Ball size: 2 11/64" (54.98mm)
USB ID: VID_047D&PID_2041
Product Name: Kensington Slimblade Trackball
Most advanced Kensington trackball, released in 2009 and still top-of-the-line for last decade. The goal of creating the lowest possible profile was successfully achieved by quite elegant solution. In order to track correctly, optical sensor needs to be placed nearly under ball - and this requirement adds significant amount to the resulting device height. To overcome this, very clever idea was implemented: two independent sensors, detecting X and Y parts of ball movement separately. In this design, the sensors should be located near equator of the ball, so nothing is mounted under it. The SlimBlade's ball is placed as low as possible: just about 1mm from underlying desk's surface.
Another advantage of this design is also remarkable. The sensors used are standard laser mouse ones with two-dimensional output, but only single dimension per sensor is actually needed for pointer movement job here. Rest of data wasn't left unused: it provides third dimension of ball movement, Z axis - eliminating the need for dedicated physical control typically used for that purpose (scroll wheel, ring, or drum). Idea of twisting the ball for 3rd. axis does not belong to Kensington: it was invented by Tektronix for its CAChe 3D trackball long before, and covered by US patent 4,952,919. But that device was mechanical with ball bearings, and I suppose it was not as easy to operate as #72327 with ruby gliding beads is.
Principle of operation is covered by US patent 8,502,781. Obviously, this mechanism was Initially developed for existing Expert version 7 case, but advantages and new possibilities were greatly improved by creating completely new casing. There's some interesting information from designers who worked on this model: Steve Gelphman and Jon Corpuz. Among other things, different color schemes were evaluated:
In their sketches there's evidence that it was originally referred to as a "Expert version 8" during development, continuing high-end Expert product line. That corresponds to the naming convention in early versions of driver (written by Dritek System) located in "\Expert8\" subfolder with filenames ending with xxxE8. Nowadays this device is widely known as SlimBlade, but it isn't actually model name of this trackball. It was whole Kensington product range including keyboards, mice and some other devices. Common property of this line is still visible on #72327: soft plastic side inserts with flap and slot, having small strong magnets inside (two on each side), were intended to attach this trackball to the compatible peripheral devices:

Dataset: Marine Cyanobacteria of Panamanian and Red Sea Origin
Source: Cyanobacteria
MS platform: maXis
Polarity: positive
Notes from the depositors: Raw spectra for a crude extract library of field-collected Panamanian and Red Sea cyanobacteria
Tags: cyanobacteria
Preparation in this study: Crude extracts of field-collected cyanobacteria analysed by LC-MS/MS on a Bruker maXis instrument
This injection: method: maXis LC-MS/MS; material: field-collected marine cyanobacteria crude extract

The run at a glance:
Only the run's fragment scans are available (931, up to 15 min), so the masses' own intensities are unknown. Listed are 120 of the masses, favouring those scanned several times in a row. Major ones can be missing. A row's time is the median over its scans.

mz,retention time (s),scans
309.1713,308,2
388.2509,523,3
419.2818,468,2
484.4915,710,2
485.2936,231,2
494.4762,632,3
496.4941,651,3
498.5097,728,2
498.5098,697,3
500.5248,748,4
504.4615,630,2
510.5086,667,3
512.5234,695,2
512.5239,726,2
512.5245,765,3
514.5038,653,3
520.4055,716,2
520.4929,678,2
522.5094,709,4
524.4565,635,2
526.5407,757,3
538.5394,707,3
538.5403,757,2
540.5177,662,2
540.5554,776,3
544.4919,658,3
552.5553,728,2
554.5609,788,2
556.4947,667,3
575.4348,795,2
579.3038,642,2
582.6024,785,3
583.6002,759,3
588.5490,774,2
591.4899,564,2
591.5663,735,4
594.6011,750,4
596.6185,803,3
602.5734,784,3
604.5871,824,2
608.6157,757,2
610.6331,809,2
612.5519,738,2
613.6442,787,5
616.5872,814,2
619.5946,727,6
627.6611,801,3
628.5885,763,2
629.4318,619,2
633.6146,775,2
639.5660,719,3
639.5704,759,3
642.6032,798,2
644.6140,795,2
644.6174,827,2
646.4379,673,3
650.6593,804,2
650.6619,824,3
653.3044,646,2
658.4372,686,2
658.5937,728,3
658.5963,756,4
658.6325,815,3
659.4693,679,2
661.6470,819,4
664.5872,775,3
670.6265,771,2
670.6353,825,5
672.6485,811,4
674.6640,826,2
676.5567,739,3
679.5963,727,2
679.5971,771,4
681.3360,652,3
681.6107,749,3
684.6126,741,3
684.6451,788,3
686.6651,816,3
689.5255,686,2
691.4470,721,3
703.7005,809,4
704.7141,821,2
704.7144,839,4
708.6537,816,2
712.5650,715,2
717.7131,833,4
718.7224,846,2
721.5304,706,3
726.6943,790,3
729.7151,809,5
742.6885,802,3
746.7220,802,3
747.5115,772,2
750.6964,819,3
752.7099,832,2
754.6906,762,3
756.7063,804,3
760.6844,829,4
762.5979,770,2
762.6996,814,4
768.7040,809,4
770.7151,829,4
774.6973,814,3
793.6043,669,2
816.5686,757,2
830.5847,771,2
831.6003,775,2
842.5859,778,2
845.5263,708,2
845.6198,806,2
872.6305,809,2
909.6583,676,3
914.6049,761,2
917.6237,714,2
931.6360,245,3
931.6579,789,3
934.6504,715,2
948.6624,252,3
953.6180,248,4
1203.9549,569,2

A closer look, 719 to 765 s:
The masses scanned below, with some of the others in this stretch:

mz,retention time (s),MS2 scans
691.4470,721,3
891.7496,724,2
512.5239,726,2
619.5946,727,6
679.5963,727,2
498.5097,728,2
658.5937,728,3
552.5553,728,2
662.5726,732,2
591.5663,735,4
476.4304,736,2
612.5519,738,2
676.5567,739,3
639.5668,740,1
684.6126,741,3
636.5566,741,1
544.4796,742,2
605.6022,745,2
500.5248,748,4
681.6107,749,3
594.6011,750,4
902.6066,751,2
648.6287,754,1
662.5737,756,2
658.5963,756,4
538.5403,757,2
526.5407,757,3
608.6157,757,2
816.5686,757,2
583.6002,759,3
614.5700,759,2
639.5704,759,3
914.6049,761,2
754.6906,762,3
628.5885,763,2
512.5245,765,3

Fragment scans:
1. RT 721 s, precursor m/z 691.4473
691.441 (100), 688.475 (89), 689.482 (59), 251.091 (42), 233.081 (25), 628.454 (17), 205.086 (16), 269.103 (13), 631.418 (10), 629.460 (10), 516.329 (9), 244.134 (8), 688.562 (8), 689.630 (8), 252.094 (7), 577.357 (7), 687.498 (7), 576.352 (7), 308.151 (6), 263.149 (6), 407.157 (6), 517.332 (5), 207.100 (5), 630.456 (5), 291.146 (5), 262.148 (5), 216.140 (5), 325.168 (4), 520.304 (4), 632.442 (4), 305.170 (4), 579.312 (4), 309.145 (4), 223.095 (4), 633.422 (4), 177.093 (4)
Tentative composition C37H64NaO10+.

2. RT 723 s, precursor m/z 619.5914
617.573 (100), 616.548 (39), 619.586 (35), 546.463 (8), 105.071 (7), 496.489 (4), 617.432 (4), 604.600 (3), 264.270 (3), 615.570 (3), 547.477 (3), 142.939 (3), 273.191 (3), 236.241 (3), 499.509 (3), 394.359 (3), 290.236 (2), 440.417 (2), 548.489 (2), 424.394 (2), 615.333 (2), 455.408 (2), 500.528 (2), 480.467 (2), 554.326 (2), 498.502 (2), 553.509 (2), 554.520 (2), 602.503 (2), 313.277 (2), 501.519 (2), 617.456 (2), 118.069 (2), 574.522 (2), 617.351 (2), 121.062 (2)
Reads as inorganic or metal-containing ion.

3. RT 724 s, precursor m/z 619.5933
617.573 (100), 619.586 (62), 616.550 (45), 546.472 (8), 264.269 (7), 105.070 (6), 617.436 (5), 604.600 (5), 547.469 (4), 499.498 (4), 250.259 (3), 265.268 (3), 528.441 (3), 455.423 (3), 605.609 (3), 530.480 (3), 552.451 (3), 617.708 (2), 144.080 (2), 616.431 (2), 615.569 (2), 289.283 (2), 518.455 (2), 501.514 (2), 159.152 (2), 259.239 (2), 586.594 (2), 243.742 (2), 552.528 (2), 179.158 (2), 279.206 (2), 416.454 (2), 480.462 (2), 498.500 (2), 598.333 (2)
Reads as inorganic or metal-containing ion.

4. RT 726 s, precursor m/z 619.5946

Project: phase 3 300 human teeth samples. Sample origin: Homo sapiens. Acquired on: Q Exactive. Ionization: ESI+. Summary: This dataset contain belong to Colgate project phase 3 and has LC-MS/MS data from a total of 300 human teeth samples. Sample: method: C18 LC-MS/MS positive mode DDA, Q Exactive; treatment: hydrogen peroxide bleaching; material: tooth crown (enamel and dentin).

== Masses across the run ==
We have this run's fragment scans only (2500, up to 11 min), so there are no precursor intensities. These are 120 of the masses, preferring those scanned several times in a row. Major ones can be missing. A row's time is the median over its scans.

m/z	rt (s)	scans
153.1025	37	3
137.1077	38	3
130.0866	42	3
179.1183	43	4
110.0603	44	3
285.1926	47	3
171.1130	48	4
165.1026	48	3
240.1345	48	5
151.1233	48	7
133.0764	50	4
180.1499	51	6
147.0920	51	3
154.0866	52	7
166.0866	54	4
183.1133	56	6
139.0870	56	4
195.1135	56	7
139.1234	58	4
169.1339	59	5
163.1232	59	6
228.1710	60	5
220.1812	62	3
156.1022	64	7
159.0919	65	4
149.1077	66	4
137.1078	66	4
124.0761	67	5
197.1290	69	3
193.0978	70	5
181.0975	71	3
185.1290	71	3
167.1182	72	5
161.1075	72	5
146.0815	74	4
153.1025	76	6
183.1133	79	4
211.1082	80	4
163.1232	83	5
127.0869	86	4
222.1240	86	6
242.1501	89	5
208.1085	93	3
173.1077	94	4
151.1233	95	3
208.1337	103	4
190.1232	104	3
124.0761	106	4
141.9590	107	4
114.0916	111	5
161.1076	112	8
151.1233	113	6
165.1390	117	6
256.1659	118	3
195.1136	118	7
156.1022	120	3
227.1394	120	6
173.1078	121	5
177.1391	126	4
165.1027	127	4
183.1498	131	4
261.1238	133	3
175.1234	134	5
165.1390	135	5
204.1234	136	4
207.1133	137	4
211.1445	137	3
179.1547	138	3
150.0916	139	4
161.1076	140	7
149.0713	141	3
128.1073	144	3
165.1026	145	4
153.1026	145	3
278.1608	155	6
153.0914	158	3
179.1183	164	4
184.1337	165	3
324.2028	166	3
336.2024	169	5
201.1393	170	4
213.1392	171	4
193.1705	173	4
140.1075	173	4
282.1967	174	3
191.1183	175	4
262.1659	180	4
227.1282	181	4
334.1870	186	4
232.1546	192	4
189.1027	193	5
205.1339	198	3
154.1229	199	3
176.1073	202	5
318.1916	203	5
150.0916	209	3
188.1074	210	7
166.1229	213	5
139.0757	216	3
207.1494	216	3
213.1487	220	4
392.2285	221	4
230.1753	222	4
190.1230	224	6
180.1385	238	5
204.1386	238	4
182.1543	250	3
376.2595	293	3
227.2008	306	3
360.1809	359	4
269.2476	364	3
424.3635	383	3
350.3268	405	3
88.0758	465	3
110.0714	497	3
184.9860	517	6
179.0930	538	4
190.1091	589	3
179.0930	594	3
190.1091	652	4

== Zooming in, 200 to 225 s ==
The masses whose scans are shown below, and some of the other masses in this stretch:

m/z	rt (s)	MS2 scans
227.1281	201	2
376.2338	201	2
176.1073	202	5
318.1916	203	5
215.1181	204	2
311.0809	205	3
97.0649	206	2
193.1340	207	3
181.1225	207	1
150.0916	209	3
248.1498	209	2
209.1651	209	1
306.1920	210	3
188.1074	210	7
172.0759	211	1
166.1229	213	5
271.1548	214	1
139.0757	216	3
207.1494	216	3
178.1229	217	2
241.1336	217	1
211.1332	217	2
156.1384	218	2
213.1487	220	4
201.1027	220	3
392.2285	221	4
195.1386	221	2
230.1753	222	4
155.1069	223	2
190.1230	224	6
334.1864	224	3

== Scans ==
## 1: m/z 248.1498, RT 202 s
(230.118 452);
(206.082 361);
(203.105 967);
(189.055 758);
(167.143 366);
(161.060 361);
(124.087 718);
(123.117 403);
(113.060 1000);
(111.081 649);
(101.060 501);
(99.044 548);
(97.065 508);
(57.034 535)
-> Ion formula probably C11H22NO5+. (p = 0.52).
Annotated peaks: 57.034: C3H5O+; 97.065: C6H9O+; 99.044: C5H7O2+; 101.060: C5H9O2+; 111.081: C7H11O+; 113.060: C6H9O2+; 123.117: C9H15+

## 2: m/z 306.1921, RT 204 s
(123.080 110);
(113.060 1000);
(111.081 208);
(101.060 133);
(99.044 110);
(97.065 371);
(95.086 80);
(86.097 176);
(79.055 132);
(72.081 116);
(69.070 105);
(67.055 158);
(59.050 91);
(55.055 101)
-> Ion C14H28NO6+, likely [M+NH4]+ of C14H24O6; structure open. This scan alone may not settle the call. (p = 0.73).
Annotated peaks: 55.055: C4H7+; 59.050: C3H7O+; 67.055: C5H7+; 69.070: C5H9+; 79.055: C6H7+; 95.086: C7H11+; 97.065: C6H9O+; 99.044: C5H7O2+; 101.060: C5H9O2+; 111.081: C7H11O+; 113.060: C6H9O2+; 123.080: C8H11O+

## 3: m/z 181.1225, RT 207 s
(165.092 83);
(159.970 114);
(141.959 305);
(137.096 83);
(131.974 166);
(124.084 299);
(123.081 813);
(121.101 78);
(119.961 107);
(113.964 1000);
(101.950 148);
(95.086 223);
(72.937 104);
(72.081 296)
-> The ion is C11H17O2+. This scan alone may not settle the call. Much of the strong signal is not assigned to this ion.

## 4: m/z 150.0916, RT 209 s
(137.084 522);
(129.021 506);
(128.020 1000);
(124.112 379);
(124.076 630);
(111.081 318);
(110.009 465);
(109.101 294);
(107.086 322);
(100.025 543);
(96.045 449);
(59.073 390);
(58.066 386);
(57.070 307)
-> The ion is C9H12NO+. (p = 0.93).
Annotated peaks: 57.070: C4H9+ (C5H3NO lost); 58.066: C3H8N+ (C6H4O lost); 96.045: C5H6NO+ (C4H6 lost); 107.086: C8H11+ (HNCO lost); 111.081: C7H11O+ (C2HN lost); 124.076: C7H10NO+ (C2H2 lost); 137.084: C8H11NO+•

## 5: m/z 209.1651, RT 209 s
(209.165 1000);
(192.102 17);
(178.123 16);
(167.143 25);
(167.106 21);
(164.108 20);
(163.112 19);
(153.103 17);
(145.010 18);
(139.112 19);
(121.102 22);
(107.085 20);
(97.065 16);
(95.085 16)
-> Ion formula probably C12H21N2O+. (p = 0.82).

The ball is supported with 2mm synthetic ruby balls, fixed with screws. Both laser sensors are Avago ADNS-7550 with 400 to 2000 CPI resolution, but Kensington apparently haven't used them at some higher values. Each sensor have its own 24C02 serial EEPROM chip, so it would be an interesting challenge to find CPI setting byte in binary dump and adjust it, to make device more suitable for modern high-resolution systems. Controller is Cypress CY7C63743, square switches don't have any marking but reportedly are E-Switch TL1140AF070Q. Buttons are formed as flexible areas of single-piece upper cover.
The desire to create totally innovative product has caused some drawbacks, too. Despite it's a 4-button USB trackball, Kensington decided not to follow HID specification: only two lower buttons produce standard Left Click and Right Click signals, while upper pair of buttons are non-standard: in USB data packets (captured with Wireshark software) their codes are even transmitted at place different from primary ones. Subsequently, modern OS capable to handle standard 5-button USB mouse won't see them. Initial version of driver used these buttons to switch so-called "modes", where function of trackball cycled between Navigation mode, View mode and Media mode.
Both issues were widely criticized by customers, and finally Kensington released updated version of TrackballWorks software, with "modes" removed and possibility to translate upper buttons to common signals added. Among other things, this means you'll have to install TW in order to access full functionality of this device.
Very first version of this device hadn't supported button chording: TrackballWorks will detect that and disable chording settings, as on this Japanese screenshot. Fortunately, that 1.00 version could be re-flashed to more recent 1.16 firmware, provided by Kensington support.
Another unusual "feature" is an embedded speaker, to produce audible clicking sound when scrolling signal is generated. Haven't seen any complaints about it, but for me this sound was quite annoying in silent office or home - and unfortunately Kensington software does not allow to disable it. I've tried to at least reduce its volume by covering buzzer hole with electric tape, but this wasn't enough. So, radical solution was to just remove it altogether. While device was opened, I've decided to make it as silent as possible, and replaced all the switches with Kailh CMI627301D07 ones. Factory-installed switches produced too sharp clicks, amplified by large thin plastic buttons (the original clicking & scrolling sounds emitted by unmodified trackball are demonstrated e.g. on this YouTube video). Now it's almost completely noiseless, and very pleasant to use.
Product information PDF:
https://trackballs.eu/media/Kensington/ ... e spec.pdf
Quick Start Guide
https://trackballs.eu/media/Kensington/ ... Guide.pdf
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